Evaluating the Performance of High-Altitude Aerial Image-Based Digital Surface Models in Detecting Individual Tree Crowns in Mature Boreal Forests

Show full item record



Permalink

http://hdl.handle.net/10138/166642

Citation

Tanhuanpää , T , Saarinen , N , Kankare , V , Nurminen , K , Vastaranta , M , Honkavaara , E , Karjalainen , M , Yu , X , Holopainen , M & Hyyppä , J 2016 , ' Evaluating the Performance of High-Altitude Aerial Image-Based Digital Surface Models in Detecting Individual Tree Crowns in Mature Boreal Forests ' Forests , vol. 7 , no. 7 , 143 . DOI: 10.3390/f7070143

Title: Evaluating the Performance of High-Altitude Aerial Image-Based Digital Surface Models in Detecting Individual Tree Crowns in Mature Boreal Forests
Author: Tanhuanpää, Topi; Saarinen, Ninni; Kankare, Ville; Nurminen, Kimmo; Vastaranta, Mikko; Honkavaara, Eija; Karjalainen, Mika; Yu, Xiaowei; Holopainen, Markus; Hyyppä, Juha
Contributor: University of Helsinki, Department of Forest Sciences
University of Helsinki, Department of Forest Sciences
University of Helsinki, Department of Forest Sciences
University of Helsinki, Department of Forest Sciences
University of Helsinki, Department of Forest Sciences
Date: 2016-07
Language: eng
Number of pages: 17
Belongs to series: Forests
ISSN: 1999-4907
URI: http://hdl.handle.net/10138/166642
Abstract: Height models based on high-altitude aerial images provide a low-cost means of generating detailed 3D models of the forest canopy. In this study, the performance of these height models in the detection of individual trees was evaluated in a commercially managed boreal forest. Airborne digital stereo imagery (DSI) was captured from a flight altitude of 5 km with a ground sample distance of 50 cm and corresponds to regular national topographic airborne data capture programs operated in many countries. Tree tops were detected from smoothed canopy height models (CHM) using watershed segmentation. The relative amount of detected trees varied between 26% and 140%, and the RMSE of plot-level arithmetic mean height between 2.2 m and 3.1 m. Both the dominant tree species and the filter used for smoothing affected the results. Even though the spatial resolution of DSI-based CHM was sufficient, detecting individual trees from the data proved to be demanding because of the shading effect of the dominant trees and the limited amount of data from lower canopy levels and near the ground.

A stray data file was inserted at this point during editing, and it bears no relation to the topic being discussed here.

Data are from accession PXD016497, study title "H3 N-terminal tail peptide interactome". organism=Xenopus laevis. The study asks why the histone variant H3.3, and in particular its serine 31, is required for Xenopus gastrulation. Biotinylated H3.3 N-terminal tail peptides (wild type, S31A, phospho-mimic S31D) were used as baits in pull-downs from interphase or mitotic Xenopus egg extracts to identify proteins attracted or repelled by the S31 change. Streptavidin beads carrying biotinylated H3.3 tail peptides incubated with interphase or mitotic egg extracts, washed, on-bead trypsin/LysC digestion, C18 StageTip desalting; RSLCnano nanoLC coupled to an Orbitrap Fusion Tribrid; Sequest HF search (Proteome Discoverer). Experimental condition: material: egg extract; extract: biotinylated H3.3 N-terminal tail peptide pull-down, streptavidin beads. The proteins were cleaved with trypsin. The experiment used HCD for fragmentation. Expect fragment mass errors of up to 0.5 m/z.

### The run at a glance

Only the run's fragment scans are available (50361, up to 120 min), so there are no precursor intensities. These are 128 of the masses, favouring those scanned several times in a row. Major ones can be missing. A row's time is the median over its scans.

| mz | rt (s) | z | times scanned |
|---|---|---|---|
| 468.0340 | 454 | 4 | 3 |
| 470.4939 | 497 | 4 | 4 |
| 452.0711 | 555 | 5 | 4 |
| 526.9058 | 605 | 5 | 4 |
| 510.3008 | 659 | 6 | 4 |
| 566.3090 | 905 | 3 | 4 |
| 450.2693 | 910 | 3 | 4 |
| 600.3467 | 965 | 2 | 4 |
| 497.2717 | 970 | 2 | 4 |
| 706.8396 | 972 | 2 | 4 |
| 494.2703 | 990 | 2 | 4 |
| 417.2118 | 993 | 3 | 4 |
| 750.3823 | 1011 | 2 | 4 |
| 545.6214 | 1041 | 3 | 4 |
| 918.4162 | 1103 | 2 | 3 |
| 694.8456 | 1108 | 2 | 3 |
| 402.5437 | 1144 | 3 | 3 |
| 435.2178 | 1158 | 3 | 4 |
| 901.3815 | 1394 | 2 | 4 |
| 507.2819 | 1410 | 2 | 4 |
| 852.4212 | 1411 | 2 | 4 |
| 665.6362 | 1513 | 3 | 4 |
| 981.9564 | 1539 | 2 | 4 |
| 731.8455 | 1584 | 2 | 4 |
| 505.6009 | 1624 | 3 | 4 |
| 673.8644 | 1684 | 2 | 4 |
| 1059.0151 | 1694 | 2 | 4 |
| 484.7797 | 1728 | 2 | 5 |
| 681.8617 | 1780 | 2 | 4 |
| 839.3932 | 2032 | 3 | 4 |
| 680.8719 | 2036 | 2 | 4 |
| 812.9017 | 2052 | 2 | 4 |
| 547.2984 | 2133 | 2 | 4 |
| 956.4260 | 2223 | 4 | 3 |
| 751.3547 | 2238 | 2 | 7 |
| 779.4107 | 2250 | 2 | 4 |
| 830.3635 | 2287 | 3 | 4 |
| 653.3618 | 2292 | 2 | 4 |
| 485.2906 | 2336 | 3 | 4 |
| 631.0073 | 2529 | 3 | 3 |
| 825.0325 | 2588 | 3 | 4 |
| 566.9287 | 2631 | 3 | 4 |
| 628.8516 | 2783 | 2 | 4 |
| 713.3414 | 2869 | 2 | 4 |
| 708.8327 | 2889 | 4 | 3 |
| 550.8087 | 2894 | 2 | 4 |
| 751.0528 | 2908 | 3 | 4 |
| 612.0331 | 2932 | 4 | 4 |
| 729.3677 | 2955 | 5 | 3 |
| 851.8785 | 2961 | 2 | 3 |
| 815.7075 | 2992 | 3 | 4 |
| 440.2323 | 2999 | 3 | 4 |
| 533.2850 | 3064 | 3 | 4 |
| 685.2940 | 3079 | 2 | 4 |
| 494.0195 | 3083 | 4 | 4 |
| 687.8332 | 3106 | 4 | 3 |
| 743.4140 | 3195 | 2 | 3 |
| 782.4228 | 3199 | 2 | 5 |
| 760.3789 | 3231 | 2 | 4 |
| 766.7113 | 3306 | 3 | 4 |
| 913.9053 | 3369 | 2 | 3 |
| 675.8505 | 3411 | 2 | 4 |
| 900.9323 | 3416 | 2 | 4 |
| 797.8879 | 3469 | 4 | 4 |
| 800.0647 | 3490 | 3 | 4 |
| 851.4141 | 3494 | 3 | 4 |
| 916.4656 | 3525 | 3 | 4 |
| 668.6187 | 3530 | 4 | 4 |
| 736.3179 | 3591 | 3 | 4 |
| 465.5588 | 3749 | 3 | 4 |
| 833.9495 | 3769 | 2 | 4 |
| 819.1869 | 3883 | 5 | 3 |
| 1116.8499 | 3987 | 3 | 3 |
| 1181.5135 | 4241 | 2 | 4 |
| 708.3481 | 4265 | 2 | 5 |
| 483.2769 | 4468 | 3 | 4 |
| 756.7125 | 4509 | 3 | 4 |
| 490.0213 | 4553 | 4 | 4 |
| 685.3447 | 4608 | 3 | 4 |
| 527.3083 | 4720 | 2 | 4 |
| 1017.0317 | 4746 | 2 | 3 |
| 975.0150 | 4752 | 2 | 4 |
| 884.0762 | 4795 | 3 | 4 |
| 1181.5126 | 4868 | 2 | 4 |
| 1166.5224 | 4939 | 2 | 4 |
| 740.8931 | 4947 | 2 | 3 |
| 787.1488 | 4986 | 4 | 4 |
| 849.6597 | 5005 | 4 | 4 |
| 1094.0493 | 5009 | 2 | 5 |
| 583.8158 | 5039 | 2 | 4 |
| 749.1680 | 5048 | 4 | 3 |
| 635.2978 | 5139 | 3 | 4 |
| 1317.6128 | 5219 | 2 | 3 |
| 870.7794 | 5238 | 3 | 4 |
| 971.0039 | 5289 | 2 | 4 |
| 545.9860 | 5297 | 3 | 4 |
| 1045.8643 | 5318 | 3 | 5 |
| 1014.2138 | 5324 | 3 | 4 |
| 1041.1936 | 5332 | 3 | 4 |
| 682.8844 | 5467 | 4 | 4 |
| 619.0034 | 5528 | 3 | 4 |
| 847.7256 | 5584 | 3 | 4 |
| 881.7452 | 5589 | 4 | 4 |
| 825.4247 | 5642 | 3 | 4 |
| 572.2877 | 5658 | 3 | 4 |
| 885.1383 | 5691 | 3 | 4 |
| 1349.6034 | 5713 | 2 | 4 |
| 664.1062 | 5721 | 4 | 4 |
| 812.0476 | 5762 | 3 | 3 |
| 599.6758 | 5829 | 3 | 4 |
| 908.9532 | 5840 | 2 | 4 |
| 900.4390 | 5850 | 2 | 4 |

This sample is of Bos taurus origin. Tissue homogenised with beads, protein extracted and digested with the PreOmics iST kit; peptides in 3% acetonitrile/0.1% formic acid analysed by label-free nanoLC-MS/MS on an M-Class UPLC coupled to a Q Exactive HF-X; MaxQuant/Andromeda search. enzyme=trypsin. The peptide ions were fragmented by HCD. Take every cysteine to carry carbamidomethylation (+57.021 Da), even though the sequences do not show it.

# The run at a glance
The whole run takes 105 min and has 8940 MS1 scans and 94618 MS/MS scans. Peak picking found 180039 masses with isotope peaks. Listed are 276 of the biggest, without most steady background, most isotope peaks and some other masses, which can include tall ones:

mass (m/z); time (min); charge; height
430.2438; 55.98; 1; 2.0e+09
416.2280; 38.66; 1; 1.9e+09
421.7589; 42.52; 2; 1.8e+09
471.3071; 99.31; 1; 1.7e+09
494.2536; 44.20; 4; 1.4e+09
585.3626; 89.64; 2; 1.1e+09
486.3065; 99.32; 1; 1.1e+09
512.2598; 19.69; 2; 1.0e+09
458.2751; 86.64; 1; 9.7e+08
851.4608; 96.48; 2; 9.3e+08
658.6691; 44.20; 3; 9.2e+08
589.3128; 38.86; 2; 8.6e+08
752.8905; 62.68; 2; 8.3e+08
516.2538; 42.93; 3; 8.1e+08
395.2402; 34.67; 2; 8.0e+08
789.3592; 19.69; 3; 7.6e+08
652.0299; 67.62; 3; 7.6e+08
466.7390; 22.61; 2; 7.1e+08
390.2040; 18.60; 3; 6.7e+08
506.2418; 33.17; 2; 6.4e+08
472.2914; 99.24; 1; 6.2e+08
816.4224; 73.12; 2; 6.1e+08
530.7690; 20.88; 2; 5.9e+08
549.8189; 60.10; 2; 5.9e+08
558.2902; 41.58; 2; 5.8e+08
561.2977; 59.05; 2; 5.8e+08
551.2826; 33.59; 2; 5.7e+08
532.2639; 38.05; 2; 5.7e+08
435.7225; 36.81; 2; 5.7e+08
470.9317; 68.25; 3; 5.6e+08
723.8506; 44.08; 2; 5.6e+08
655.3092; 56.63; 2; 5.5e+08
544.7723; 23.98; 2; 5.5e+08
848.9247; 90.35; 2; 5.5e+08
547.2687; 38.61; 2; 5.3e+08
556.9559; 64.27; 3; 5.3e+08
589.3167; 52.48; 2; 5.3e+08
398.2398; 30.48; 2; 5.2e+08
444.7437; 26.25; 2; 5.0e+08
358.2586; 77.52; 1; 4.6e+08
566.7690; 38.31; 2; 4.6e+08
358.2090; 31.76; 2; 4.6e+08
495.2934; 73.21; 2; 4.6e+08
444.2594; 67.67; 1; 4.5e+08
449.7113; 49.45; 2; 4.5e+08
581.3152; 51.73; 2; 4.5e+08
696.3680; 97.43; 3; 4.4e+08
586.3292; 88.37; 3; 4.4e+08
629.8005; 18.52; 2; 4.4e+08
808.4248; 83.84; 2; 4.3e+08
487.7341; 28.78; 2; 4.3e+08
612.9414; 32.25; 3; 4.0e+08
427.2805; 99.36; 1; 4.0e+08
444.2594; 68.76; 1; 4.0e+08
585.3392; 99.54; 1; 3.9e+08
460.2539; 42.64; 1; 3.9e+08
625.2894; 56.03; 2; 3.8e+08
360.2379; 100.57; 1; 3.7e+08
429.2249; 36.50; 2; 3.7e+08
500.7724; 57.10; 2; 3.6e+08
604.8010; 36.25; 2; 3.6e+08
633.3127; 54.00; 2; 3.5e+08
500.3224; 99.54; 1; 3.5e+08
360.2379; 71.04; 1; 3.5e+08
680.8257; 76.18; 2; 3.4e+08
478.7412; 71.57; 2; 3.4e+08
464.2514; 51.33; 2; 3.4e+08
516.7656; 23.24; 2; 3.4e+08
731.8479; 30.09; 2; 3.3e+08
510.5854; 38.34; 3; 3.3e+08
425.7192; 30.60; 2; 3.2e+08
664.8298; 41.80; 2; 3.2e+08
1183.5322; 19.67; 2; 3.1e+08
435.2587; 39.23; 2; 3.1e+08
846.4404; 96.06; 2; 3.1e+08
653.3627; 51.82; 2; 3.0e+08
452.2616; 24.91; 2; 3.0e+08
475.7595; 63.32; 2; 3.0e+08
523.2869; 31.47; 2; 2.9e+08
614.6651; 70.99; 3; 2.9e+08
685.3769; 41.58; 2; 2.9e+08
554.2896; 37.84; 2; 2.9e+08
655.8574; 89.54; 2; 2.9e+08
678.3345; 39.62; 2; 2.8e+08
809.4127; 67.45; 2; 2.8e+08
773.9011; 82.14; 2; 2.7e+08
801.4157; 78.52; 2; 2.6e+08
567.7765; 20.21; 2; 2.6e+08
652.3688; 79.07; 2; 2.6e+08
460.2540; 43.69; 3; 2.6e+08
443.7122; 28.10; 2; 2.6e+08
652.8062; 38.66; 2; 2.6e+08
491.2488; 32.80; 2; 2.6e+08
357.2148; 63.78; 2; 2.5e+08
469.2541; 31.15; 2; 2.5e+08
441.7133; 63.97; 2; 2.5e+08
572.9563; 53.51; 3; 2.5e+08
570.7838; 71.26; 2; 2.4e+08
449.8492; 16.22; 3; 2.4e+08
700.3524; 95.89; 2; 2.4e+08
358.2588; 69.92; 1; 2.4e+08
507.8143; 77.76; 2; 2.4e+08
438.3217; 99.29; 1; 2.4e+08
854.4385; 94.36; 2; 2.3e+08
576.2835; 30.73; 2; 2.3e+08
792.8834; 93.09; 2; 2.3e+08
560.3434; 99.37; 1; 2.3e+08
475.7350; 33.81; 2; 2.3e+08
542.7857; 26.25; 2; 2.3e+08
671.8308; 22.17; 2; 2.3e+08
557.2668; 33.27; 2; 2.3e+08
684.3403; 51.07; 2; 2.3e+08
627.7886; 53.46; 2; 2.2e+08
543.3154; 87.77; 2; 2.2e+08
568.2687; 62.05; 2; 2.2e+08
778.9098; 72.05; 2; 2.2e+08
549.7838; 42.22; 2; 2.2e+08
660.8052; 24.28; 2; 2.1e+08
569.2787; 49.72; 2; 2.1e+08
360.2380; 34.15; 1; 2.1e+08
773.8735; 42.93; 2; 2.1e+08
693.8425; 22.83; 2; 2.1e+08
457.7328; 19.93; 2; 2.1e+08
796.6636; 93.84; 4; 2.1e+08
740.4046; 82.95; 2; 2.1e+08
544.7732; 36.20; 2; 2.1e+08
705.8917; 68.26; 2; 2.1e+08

Subject: remote sensing
forest inventory
forest mensuration
tree detection
aerial images
photogrammetric point cloud
AIRBORNE LASER SCANNER
POINT CLOUD
HYPERSPECTRAL DATA
TIMBER VOLUME
PLOT-LEVEL
LIDAR DATA
INVENTORY
CLASSIFICATION
INFORMATION
COMBINATION
4112 Forestry
Rights:


Files in this item

Total number of downloads: Loading...

Files Size Format View
forest_07_00143.pdf 4.047Mb PDF View/Open

This item appears in the following Collection(s)

Show full item record